There are several groups of people whose opinions on evacuation you could refer to in the course of your answer. There are of course the children themselves, the teachers, the medical staff that travelled with sick children, the parents who travelled with younger children, the officials who were responsible for the evacuations and the families with whom the evacuees were billeted. Remember also that there were three periods of evacuation during the war.
You should also look at the variety of experience. Some children were very happy in their billets and maintained relationships with their hosts long after the war. Others however were badly treated and suffered trauma and abuse. Look also at what people felt at the different stages: preparations for evacuation, travel to and arrival in the reception areas, being placed with a family, going to school and what relationships developed with children in the reception areas.
When evacuation started in September 1939 it was very popular.
Many ordinary people in Britain, especially in the large cities such as London and Birmingham were extremely worried that Germany would bomb cities without mercy. These fears were due to news reels in cinemas of German planes bombing cities in the Spanish Civil War, especially Guernica in 1937 and also Japanese bombing of cities in China especially Shanghai in 1937. So people were very relieved that children and mothers of young children were evacuated.
However the German bombing of British cities didn't begin until the autumn of 1940 and was at its worse through the winter of 1940-1941, being called the Blitz. Before this thousands of children went home and had to be evacuated again!
Evacuation was generally successful and certainly helped to save the lives of thousands of ordinary children from bombing. It involved hundreds of thousands of children, teachers and mothers being moved. It affected thousands of families who became the 'hosts' and foster families to these children. Considering the numbers of people and the distances and organisation needed it was a great success.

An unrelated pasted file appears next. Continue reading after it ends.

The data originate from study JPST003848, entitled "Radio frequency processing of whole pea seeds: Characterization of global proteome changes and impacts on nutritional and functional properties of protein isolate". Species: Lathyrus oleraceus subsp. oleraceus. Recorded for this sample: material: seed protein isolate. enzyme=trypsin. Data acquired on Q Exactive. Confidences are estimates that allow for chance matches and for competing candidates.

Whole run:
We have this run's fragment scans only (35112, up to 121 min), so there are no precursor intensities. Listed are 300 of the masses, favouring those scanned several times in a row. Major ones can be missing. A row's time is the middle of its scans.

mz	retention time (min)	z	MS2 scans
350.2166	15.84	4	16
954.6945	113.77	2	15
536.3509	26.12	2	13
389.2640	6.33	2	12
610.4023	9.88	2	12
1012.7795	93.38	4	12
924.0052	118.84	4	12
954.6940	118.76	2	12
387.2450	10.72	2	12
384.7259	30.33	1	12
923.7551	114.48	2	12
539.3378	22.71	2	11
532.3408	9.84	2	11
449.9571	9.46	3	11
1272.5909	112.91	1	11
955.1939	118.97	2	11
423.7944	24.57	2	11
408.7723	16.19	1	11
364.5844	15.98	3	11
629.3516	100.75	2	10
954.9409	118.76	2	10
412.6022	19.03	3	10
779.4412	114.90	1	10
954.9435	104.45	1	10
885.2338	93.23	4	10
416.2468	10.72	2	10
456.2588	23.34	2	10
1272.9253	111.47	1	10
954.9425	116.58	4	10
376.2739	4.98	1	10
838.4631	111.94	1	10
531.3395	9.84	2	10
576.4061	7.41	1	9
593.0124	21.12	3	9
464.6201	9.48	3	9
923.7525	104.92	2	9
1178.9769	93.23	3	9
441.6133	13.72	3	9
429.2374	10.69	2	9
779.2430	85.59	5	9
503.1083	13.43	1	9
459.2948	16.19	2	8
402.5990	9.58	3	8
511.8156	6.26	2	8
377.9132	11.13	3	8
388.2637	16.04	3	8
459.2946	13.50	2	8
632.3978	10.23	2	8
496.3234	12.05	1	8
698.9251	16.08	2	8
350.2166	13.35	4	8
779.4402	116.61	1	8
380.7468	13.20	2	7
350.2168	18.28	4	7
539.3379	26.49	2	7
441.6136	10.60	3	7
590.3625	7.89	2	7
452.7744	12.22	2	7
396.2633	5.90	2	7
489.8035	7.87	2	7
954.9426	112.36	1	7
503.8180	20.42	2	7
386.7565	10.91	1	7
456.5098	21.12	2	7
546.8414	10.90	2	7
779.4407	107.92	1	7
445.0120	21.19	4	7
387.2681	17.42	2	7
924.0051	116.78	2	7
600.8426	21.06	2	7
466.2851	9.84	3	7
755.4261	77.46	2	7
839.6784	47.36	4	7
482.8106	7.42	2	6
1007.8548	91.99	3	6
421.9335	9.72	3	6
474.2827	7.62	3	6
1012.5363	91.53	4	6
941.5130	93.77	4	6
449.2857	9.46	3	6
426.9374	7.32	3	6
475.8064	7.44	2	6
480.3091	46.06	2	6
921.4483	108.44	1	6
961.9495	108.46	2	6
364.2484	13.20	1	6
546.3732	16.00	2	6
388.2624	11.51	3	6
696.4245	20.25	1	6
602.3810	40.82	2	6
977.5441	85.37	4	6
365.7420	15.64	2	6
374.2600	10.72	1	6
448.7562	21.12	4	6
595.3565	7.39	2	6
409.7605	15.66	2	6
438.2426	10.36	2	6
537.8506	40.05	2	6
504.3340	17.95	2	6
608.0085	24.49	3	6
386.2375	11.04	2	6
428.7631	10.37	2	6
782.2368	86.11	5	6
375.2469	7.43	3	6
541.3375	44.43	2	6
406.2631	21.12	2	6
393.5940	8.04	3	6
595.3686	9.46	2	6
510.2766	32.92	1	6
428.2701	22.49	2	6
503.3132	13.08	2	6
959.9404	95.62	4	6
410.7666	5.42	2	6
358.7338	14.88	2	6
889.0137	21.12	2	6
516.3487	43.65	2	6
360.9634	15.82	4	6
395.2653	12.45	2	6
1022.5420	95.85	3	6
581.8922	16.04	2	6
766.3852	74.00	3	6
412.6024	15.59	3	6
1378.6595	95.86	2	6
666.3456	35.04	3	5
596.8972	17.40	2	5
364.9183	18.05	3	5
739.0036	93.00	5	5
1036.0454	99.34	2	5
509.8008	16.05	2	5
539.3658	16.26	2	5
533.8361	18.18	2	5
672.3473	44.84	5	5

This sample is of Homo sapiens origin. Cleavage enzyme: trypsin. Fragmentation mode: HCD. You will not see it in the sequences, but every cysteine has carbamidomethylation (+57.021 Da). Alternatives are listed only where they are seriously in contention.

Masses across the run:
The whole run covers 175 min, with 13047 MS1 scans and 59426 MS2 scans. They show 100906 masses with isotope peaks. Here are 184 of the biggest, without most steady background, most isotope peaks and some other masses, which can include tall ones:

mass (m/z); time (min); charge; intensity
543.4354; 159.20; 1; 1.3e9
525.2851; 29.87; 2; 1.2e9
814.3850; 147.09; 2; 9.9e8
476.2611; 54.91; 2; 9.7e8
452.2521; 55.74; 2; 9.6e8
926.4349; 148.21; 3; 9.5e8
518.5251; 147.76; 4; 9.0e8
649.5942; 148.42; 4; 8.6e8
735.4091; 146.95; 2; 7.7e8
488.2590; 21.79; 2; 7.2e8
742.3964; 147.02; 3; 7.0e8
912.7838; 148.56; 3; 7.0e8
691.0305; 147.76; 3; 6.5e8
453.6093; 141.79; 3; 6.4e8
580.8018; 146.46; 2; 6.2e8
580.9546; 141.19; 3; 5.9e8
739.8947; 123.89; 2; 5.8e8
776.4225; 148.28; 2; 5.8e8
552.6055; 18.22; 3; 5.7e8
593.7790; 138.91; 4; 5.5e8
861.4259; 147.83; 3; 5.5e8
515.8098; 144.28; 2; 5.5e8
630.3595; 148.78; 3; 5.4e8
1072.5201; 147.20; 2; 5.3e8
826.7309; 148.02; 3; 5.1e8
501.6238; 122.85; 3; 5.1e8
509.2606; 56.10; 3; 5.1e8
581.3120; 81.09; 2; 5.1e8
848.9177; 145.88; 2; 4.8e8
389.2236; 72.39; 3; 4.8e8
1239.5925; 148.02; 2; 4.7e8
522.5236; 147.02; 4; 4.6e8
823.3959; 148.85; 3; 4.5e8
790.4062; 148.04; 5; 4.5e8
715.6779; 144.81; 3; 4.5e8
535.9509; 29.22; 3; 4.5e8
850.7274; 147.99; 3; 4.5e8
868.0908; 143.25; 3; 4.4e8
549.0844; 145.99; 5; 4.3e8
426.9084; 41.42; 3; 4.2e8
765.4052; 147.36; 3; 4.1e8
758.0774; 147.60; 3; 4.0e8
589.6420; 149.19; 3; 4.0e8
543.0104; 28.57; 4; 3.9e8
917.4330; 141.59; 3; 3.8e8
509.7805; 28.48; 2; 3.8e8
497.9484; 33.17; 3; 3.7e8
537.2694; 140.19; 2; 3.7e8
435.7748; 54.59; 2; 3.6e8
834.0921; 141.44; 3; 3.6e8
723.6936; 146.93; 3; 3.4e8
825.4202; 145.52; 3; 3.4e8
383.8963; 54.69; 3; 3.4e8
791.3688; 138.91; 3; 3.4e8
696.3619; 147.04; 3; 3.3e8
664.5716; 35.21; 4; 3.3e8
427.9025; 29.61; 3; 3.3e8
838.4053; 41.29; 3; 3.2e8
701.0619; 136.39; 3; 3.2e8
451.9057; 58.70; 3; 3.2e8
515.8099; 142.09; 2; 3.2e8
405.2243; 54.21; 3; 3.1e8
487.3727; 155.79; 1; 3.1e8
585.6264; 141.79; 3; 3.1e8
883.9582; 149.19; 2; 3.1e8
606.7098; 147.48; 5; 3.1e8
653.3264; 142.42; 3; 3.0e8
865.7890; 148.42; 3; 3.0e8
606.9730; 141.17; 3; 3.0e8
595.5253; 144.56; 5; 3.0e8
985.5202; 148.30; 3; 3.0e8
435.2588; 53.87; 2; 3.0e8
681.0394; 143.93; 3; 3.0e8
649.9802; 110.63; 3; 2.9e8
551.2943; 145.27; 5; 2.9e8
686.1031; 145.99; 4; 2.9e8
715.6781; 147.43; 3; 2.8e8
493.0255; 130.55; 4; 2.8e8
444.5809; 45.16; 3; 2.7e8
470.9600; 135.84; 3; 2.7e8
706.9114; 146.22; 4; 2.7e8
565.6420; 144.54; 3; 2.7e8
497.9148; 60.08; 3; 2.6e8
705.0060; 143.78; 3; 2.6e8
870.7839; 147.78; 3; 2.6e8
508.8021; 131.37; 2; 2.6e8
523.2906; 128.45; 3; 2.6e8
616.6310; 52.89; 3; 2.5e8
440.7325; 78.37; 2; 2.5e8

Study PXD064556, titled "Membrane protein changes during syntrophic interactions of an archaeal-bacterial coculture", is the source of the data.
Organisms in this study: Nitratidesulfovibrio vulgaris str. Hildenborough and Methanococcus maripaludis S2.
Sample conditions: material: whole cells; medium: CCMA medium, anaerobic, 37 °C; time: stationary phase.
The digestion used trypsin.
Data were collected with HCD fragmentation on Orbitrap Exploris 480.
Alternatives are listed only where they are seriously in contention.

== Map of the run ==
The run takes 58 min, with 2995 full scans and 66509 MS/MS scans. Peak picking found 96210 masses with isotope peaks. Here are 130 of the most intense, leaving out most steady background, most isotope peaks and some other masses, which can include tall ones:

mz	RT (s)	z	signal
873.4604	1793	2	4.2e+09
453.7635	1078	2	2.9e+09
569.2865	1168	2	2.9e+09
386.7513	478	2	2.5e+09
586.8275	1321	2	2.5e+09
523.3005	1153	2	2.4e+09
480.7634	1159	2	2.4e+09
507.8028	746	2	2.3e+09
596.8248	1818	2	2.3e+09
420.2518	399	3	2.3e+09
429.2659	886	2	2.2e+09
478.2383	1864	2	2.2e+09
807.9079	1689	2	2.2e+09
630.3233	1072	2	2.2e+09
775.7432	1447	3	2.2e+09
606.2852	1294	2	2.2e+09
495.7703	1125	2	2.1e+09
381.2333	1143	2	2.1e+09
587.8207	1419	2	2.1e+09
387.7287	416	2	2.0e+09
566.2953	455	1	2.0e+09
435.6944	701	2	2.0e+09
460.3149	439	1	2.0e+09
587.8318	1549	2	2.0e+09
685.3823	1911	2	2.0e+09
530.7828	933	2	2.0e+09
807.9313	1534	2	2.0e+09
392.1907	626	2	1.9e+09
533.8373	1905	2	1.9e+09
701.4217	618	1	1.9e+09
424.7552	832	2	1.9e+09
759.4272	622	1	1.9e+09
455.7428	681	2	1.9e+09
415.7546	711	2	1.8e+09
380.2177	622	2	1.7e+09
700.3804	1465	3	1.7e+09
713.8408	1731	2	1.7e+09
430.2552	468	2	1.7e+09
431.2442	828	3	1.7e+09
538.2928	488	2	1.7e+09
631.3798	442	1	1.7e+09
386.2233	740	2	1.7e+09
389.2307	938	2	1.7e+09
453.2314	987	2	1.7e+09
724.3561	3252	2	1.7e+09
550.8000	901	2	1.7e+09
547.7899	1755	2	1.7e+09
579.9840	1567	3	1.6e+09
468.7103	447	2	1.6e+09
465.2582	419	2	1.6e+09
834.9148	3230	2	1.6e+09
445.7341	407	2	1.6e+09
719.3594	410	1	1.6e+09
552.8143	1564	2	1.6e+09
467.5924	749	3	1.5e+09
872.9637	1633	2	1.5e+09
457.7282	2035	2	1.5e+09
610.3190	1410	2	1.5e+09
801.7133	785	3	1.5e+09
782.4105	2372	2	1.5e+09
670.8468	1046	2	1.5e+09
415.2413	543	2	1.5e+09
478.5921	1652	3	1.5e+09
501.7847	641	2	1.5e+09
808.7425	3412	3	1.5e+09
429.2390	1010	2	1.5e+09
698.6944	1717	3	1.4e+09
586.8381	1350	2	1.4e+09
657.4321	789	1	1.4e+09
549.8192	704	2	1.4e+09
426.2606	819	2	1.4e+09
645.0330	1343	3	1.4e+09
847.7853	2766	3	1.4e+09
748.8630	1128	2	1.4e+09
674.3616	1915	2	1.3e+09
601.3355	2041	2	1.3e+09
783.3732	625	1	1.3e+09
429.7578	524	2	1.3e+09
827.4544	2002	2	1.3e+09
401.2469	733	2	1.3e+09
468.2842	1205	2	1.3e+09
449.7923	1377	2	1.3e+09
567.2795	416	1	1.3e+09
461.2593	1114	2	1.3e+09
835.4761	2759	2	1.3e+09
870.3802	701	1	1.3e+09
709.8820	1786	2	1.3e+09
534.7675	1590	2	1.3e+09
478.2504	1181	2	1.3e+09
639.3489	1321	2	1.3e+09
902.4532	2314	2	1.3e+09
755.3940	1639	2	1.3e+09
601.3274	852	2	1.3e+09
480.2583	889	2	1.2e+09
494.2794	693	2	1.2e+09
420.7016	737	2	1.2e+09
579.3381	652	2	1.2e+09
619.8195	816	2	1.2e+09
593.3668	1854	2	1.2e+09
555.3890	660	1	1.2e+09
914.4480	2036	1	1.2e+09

Some of the arrangements as you might expect were very hasty and some children were divided from brothers and sisters. Also some areas had too many evacuees and some not enough for the amount of houses in their areas. A lot of rural schools were simply too small to cope and a shortage of classrooms and teachers meant that many children enjoyed a lot of extra 'holiday' time which was often spent farming.
Many 'evacuees' or the children evacuated had a fantastic time, met new friends and saw areas they had never seen before. A lot of them had not been on holiday before and had no experience of farming and the countryside. It was an experience which enriched their lives and has stayed part of their lives with life long friends and they have 'second' families away from home.
However there is now new research by historians, which shows that for a SMALL MINORITY of evacuees it was unpleasant. They were bullied in rural schools, they lived with people who they didn't know, and sometimes they were in families, which were either a lot richer or poorer than their own. Unfortunately a small number of evacuees were exposed to physical and emotional abuse as well.